In defense of Peavey Plaza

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November 8, 2010
By: Ralph Nelson
Ralph Nelson
On an early September Sunday morning, two dozen people of all colors, shapes and ages sat peacefully in Peavey Plaza next to Orchestra Hall. They sat on cascading steps and listened to the sound of fresh wind, shade trees and emerald water, drawn to a calm and pure place. The graceful steps held the texture of Minnesota sand and gravel, carved like bluffs by streams of water descending to a tranquil pool. Sunlight struck the copper orange fountains clad in running water, drawing in a borrowed landscape of stone, brick and towers of icy glass.

Peavey Plaza is a precious and mature work of modern design demonstrating timeless principles of elegance, simplicity and nature. It reveals the essence of a Minnesota landscape through unique and appropriate form, space and material. It was designed by assertively expressing the spirit of the place, over the persona of the author or the exercise of willful power. Peavey Plaza is that rare type of place in America where everything works in harmony with people and nature, not a generic catalog expression of commercial products and the “brand new” like most contemporary spaces.

In its current form, the plaza embodies an important moment in the history of design and the history of Minneapolis. Its robust qualities of age are both beautiful and irreplaceable testaments to sustainable design. It is a place of freedom and democracy by design, not by rule of law, community consensus or political will. To alter or disfigure the most salient characteristics of the plaza is to destroy a critical dimension of local, social and physical history. All too often in American society the fatal metaphor of progress has been to leave the past behind us, when the true nature of progress is to leave the past within us.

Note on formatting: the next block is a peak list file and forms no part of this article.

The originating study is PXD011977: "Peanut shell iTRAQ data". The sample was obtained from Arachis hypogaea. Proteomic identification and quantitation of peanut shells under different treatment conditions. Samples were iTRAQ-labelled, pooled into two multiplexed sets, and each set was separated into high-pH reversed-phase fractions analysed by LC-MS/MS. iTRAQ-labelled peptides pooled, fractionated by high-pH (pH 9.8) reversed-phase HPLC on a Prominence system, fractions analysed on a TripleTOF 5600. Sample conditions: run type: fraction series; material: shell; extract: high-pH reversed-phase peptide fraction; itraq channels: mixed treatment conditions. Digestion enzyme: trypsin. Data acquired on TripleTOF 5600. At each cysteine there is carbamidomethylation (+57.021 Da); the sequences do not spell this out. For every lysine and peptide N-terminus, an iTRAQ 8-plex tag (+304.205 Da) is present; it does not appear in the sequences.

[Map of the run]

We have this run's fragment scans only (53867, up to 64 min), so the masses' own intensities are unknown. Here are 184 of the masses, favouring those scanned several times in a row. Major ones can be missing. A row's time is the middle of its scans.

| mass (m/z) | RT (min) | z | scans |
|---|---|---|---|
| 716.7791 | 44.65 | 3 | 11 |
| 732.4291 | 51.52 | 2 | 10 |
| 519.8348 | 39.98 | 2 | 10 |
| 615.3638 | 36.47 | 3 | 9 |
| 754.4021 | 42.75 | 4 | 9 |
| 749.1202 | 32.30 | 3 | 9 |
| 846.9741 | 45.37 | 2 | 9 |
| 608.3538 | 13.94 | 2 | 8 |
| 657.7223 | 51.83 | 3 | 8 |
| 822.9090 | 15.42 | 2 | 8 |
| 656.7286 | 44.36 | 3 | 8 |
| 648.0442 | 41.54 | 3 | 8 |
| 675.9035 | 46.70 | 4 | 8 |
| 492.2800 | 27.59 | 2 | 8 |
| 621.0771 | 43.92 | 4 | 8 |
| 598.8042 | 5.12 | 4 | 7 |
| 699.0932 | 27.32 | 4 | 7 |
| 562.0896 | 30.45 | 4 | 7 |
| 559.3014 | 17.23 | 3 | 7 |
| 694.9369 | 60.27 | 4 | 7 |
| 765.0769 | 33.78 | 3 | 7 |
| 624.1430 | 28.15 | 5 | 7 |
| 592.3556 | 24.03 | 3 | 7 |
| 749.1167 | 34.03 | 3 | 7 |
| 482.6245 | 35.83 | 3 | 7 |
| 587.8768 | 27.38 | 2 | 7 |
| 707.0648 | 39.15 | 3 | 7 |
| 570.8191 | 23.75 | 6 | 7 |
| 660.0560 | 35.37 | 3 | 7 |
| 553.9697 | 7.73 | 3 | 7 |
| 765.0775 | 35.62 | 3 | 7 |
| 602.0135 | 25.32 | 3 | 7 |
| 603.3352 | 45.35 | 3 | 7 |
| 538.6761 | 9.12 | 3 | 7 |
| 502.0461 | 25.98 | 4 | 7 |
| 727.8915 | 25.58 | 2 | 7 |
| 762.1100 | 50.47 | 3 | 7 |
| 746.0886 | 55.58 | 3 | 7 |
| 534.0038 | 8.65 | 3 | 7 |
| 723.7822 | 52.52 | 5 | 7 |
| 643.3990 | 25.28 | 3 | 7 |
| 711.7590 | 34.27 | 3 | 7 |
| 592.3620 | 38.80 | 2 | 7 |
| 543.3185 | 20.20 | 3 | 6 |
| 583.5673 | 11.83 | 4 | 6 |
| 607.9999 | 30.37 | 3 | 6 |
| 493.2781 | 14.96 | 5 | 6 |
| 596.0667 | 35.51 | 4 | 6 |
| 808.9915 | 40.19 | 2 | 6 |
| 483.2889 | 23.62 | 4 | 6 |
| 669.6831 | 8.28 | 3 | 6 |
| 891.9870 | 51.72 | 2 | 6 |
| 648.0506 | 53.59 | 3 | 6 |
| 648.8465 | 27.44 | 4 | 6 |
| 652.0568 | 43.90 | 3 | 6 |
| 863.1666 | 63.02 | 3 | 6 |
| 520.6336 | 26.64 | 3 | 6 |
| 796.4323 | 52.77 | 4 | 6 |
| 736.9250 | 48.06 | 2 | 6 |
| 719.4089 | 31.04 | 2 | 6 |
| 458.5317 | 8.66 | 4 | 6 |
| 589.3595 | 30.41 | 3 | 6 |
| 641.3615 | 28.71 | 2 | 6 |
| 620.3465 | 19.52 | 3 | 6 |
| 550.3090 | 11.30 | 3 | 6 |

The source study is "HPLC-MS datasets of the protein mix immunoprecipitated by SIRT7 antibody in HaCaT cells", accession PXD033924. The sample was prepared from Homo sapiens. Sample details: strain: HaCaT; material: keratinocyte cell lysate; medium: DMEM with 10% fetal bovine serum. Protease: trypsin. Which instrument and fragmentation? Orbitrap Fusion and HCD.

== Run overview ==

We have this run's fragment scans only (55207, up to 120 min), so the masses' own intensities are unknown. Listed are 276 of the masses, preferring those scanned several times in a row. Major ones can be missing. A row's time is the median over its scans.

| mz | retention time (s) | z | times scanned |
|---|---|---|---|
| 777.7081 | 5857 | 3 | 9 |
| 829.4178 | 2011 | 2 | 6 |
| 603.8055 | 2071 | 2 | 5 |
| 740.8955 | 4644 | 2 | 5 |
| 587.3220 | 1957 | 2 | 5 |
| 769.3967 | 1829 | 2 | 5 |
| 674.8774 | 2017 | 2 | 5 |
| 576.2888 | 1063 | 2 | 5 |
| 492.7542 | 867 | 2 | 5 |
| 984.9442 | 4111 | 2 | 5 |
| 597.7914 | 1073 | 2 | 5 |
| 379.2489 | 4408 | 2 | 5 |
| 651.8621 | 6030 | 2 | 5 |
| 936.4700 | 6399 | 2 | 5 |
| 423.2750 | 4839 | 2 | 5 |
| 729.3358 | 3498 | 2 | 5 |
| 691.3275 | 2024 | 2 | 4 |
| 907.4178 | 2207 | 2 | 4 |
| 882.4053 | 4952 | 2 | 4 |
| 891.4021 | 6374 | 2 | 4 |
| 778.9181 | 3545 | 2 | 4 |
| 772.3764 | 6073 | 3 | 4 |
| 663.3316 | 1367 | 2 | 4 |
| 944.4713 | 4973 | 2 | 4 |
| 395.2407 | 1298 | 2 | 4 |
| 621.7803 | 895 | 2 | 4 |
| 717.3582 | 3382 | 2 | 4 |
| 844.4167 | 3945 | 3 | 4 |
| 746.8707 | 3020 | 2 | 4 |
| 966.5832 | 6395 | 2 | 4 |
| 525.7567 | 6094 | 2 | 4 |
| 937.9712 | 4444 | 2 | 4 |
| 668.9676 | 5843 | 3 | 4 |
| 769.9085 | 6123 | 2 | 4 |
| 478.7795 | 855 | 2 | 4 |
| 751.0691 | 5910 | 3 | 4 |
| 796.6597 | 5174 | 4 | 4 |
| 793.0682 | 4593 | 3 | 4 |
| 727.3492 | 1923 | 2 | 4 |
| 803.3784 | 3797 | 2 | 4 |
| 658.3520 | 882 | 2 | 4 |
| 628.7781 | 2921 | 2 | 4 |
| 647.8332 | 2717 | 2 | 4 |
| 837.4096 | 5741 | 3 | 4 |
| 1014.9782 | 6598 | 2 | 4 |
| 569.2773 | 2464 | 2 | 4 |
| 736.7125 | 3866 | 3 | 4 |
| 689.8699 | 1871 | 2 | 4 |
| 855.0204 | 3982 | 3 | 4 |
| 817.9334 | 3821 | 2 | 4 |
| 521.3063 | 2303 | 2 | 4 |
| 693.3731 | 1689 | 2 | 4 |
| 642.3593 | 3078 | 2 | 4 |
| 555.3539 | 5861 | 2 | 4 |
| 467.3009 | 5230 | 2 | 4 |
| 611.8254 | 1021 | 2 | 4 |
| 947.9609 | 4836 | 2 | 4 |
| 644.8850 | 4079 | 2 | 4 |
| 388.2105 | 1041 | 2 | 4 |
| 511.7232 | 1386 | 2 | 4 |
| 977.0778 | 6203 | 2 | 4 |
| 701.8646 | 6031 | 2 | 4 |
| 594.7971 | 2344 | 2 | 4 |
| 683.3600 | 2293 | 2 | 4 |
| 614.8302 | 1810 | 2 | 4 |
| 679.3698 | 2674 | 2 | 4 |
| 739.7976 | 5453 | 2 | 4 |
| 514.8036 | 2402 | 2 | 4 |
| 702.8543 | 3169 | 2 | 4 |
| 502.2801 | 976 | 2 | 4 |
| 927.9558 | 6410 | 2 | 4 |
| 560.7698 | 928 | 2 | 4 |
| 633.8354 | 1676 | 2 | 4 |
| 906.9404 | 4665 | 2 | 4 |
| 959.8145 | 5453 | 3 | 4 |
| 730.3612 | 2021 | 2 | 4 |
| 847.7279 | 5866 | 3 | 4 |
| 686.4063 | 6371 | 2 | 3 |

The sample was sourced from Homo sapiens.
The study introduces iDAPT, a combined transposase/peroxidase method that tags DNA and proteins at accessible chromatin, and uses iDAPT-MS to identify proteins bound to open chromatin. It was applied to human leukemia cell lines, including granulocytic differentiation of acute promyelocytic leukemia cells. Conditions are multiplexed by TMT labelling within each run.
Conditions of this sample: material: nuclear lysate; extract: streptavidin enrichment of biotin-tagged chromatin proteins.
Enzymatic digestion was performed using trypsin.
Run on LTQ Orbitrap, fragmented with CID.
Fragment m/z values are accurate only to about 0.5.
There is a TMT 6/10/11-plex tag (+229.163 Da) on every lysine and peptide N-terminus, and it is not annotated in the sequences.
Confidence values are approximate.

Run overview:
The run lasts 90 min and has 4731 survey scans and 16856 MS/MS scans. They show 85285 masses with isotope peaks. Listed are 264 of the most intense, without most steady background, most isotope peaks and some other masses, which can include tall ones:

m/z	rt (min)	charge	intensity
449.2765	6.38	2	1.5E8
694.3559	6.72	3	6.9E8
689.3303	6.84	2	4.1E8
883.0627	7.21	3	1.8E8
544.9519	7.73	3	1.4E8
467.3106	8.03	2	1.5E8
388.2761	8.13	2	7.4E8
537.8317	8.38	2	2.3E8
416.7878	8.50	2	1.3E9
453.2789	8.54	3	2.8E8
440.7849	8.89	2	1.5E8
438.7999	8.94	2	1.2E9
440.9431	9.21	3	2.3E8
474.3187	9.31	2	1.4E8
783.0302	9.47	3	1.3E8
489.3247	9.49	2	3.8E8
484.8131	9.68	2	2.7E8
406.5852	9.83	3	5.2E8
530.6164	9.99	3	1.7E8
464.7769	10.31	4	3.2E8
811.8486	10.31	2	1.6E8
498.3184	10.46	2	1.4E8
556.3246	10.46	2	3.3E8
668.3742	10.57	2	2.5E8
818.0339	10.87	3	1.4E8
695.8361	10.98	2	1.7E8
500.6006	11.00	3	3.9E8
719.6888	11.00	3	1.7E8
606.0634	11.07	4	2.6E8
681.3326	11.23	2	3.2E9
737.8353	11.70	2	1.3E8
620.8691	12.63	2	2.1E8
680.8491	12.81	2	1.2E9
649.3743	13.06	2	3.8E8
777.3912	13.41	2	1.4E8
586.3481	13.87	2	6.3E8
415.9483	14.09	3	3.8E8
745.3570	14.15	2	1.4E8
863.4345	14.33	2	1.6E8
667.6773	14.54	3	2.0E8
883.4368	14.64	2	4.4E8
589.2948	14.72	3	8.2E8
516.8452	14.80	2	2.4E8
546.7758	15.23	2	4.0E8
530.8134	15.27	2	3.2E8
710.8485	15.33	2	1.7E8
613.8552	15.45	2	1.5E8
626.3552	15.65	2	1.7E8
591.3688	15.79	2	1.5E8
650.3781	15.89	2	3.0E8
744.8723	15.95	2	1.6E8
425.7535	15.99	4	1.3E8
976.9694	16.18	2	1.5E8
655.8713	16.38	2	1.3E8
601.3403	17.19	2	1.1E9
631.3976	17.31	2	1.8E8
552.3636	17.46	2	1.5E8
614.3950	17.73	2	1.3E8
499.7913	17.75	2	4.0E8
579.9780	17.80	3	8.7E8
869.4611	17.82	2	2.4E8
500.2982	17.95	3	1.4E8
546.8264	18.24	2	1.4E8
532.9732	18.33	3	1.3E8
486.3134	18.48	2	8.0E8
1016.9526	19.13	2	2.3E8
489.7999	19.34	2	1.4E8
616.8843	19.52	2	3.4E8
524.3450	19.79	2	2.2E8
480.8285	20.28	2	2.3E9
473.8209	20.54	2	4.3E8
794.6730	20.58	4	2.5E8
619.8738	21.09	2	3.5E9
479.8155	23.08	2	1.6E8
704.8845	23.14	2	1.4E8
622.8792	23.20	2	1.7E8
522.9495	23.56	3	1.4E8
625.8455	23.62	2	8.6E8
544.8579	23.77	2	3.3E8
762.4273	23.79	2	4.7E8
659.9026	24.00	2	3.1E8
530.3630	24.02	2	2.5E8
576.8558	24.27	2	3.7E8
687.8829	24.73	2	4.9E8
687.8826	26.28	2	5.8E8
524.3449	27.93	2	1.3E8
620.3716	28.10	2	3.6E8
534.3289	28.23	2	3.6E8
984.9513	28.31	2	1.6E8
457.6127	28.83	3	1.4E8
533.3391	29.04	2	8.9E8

We, the Board of Directors of the Minnesota Chapter of DOCOMOMO US are steadfast in our belief that the preservation and renovation of Peavey Plaza must retain the integral physical, material and conceptual properties of the original design. Minneapolis landmark status should be granted to the plaza, commensurate with other recognized modern landmarks like Christ Church Lutheran and the Malcolm Willey House. As change occurs in the surrounding context, designers and historians with expertise in 20th century design must play a vital role in the public and political discourse over the future of this essential and important public space on Nicollet Mall.

Ralph Nelson serves on the board of directors for DOCOMOMO US MN, the Minnesota Chapter of the DOCOMOMO US, the national working party for the documentation and conservation of buildings, sites and neighborhoods of the Modern Movement.